NetBeans Accessibility Plugin

This post is a copy from Design at Sun blog.

Jiri Mzourek is a senior manager in xDesign, responsible for Sun Developer Products and SOA/BI. In his spare time, he evangelizes usability in the Czech Republic by organizing SIGCHI meetings, World Usability Day, and working closely with the Czech Technical University on usability and accessibility related projects.

Exciting news!!!

Have you ever dreamed of developing an accessible Swing GUI the easy way? Stop dreaming and checkout the new NetBeans a11y plugin!

Let’s start from the beginning:

The xDesign team in Prague has a long history of cooperation with our local Czech Technical University in Prague, Department of Computer Science and Engineering. For example, together we built the first usability lab in our region, organized a local World Usability Day, and ran Czech SIGCHI. The last 12 months we also cooperated on the a11y plugin for NetBeans. The main goal for this plugin was to allow Java developers without any special knowledge of accessibility to develop accessible Swing GUIs in NetBeans.

After a year we are proud to announce the availability of version 1.0 (for NetBeans 6.0 and 6.1)!

How you can use it:

1) If you don’t have it already, get NetBeans 6.0 or 6.1 from

2) Download the a11y plugin from , or use the AutoUpdate (Beta) functionality built into NetBeans. If you downloaded it manually, once you’re running NetBeans, from the pull-down menus go to Tools -> Plugins, select the "Downloaded" tab, and click on the "Add Plugins" button; then browse your disk for the downloaded plugin (nbm file) and select it.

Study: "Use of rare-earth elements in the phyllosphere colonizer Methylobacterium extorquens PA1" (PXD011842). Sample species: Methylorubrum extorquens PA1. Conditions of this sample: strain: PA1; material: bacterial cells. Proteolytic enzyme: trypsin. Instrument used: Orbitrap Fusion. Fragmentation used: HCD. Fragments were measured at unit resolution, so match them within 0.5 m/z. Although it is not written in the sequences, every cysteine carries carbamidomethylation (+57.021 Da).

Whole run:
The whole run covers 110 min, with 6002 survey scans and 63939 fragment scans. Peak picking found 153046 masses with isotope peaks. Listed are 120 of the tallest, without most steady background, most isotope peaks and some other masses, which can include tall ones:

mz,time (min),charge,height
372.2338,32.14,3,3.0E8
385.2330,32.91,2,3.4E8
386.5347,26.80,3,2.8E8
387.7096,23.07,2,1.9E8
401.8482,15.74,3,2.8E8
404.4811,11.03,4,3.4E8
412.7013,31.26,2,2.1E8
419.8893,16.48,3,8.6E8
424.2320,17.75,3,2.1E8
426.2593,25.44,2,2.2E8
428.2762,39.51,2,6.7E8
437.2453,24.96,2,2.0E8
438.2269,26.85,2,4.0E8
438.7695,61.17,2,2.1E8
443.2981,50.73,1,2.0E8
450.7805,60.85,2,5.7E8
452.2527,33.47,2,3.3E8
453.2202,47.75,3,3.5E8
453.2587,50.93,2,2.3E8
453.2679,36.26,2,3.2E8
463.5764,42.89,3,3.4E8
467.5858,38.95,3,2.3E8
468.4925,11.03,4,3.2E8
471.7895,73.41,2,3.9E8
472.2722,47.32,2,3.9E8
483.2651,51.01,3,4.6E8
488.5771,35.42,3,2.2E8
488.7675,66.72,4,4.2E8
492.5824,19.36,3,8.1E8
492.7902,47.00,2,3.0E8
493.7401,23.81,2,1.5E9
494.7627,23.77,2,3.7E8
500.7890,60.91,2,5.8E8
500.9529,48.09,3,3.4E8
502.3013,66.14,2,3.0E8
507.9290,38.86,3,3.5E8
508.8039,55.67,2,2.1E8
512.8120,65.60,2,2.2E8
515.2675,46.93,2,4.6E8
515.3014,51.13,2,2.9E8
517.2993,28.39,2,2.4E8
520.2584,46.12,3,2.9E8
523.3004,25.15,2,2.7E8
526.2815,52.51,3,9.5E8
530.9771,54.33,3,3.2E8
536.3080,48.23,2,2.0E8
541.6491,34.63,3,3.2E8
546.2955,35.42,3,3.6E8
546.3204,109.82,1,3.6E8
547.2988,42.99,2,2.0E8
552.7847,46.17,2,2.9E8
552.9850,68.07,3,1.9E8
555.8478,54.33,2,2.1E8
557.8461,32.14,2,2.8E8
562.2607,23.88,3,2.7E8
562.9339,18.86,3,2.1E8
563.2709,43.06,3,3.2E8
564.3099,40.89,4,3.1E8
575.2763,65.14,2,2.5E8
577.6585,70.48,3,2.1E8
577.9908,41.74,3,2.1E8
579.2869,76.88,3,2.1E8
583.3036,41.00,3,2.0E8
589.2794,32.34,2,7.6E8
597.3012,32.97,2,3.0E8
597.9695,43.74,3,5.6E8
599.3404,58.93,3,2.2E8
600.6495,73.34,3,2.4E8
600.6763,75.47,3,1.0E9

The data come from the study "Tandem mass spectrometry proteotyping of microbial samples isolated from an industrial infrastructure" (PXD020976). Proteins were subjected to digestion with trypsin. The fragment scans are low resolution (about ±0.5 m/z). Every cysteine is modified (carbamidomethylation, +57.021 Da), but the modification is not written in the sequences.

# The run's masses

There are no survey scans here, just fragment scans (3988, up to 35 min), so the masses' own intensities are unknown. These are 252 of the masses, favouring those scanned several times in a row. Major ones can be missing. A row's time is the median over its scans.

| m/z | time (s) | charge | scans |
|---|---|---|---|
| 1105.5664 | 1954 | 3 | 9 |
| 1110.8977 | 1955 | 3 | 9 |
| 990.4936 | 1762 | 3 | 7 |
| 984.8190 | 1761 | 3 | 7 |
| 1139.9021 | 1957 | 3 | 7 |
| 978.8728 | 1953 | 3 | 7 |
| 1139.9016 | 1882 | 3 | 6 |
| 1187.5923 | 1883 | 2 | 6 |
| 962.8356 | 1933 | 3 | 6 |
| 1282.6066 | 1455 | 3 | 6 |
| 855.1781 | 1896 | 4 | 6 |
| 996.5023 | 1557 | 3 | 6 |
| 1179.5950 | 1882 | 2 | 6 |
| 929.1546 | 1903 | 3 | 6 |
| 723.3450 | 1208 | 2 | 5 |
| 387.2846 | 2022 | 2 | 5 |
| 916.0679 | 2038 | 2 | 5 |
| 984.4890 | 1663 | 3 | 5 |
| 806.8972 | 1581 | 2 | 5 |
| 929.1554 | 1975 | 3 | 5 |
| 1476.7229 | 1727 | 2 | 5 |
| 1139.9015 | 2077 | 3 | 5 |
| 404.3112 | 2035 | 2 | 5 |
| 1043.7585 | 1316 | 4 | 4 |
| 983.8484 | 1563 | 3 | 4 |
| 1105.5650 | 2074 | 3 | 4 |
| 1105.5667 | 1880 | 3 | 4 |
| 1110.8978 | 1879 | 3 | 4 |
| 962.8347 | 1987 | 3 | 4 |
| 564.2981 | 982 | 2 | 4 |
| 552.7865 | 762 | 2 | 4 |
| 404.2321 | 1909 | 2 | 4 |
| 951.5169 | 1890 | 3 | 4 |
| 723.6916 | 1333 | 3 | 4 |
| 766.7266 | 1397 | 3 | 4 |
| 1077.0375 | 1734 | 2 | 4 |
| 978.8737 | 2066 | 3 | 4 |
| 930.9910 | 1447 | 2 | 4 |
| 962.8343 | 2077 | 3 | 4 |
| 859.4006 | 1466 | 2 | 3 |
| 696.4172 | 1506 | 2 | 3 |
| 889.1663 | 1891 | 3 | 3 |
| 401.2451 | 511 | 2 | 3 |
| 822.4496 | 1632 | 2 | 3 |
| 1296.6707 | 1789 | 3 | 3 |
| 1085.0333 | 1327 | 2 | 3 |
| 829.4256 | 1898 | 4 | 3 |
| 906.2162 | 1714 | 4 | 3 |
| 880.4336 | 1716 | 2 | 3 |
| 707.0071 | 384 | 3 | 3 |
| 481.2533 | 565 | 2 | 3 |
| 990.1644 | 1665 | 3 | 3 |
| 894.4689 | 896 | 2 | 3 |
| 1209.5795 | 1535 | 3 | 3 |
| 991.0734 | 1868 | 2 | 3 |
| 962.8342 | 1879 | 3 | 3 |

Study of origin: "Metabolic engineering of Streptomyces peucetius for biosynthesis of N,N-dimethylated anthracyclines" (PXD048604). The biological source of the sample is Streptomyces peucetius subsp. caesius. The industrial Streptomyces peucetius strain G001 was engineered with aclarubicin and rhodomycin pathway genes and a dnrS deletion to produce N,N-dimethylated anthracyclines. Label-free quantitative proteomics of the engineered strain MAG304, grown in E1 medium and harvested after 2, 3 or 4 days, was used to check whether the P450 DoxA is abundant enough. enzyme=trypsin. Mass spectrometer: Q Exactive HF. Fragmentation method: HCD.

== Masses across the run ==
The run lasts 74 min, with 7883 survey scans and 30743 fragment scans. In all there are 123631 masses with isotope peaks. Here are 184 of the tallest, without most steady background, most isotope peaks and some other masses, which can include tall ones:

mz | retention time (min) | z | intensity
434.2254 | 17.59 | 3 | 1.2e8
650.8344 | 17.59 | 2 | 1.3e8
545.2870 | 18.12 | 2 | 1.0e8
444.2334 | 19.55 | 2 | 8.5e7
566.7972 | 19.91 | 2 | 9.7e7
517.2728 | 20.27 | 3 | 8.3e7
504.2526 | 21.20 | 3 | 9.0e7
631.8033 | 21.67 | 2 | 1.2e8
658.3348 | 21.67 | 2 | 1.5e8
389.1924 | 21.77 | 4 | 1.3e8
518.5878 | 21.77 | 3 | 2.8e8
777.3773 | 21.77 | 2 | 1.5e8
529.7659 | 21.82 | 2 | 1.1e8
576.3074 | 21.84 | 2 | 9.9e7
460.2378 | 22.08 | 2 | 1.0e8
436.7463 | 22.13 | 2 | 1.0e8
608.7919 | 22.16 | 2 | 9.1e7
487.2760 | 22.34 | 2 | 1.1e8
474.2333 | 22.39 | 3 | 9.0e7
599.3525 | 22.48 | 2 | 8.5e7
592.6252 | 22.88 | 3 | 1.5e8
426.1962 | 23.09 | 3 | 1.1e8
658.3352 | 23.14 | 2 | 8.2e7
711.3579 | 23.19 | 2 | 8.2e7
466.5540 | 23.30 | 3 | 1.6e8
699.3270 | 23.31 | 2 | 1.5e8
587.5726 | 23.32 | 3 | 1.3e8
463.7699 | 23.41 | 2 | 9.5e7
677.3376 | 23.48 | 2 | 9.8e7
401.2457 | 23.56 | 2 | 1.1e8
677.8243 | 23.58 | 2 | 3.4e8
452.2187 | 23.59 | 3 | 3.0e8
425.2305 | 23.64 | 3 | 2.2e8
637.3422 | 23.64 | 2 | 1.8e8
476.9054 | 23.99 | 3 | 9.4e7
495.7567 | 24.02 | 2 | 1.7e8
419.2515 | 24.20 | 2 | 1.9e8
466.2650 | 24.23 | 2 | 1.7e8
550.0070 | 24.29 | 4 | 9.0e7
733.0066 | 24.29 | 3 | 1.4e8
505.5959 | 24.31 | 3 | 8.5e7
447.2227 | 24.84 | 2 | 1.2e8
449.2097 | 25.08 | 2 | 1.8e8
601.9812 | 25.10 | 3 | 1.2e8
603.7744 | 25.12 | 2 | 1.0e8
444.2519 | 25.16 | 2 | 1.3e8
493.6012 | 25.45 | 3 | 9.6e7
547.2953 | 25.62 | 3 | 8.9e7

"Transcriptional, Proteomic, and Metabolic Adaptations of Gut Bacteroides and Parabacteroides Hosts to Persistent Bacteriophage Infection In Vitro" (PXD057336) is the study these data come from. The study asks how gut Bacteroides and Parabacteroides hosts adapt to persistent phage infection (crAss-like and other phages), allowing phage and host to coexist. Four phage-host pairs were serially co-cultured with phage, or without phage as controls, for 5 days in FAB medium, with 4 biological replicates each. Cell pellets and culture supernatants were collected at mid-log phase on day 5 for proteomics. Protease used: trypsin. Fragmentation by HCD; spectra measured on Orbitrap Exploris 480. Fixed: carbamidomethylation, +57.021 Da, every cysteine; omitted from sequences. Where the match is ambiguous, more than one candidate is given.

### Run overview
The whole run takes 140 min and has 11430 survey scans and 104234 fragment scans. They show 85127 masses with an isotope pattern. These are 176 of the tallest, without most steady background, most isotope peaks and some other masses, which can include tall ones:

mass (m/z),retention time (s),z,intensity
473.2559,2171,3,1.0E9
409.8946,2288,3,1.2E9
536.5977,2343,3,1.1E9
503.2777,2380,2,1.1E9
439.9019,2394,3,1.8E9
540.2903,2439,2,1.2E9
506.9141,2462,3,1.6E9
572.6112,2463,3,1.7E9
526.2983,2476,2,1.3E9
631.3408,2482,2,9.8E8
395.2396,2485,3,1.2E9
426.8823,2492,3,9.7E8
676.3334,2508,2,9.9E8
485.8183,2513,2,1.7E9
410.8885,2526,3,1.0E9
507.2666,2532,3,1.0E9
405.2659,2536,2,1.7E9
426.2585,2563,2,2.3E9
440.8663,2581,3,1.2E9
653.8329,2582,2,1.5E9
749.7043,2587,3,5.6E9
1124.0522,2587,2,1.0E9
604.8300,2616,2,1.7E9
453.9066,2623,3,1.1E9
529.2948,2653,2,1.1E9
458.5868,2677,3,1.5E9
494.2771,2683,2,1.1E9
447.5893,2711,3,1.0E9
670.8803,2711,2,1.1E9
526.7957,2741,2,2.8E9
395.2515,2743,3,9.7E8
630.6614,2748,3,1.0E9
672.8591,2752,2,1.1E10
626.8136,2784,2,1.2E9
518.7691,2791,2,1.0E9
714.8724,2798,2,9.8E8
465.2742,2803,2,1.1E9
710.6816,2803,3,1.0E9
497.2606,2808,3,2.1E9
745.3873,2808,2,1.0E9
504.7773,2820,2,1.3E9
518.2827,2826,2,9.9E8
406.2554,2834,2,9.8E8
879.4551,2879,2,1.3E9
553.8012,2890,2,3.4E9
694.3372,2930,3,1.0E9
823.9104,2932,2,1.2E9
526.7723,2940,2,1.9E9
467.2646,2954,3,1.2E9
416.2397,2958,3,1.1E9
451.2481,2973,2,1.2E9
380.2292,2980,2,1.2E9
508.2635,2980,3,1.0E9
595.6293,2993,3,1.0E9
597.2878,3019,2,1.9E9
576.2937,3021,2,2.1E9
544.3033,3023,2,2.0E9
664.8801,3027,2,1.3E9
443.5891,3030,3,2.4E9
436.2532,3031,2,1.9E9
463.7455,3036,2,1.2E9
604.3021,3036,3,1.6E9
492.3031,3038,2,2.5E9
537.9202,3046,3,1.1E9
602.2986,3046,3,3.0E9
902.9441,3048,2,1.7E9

3) Now, start the NetBeans GUI Builder (for example add a new JFrame file into an existing Java project.)

4) Go to the Window menu and select "A11Y Result Window". That’s it!


Now, when you edit the GUI it will automatically be checked for accessibility. The findings will be sorted into 3 categories (Errors, Warnings and Infos), which will be described and also will have a suggestions on how to fix them. By double clicking on the findings, you accept the suggested fix (for example, double clicking a "Name" error would add an appropriate accessible name). More details (for example checking of tab-traversal) is described in the documentation.


Many thanks from all of us to the Sun External Research Office for their financial support, Tomas Pavek (NetBeans engineering manager) for technical support, Max Sauer and Martin Novak – who wore two hats during the process (Sun QE and CTU students) and for their contributions and cooperation with all of the other CTU students.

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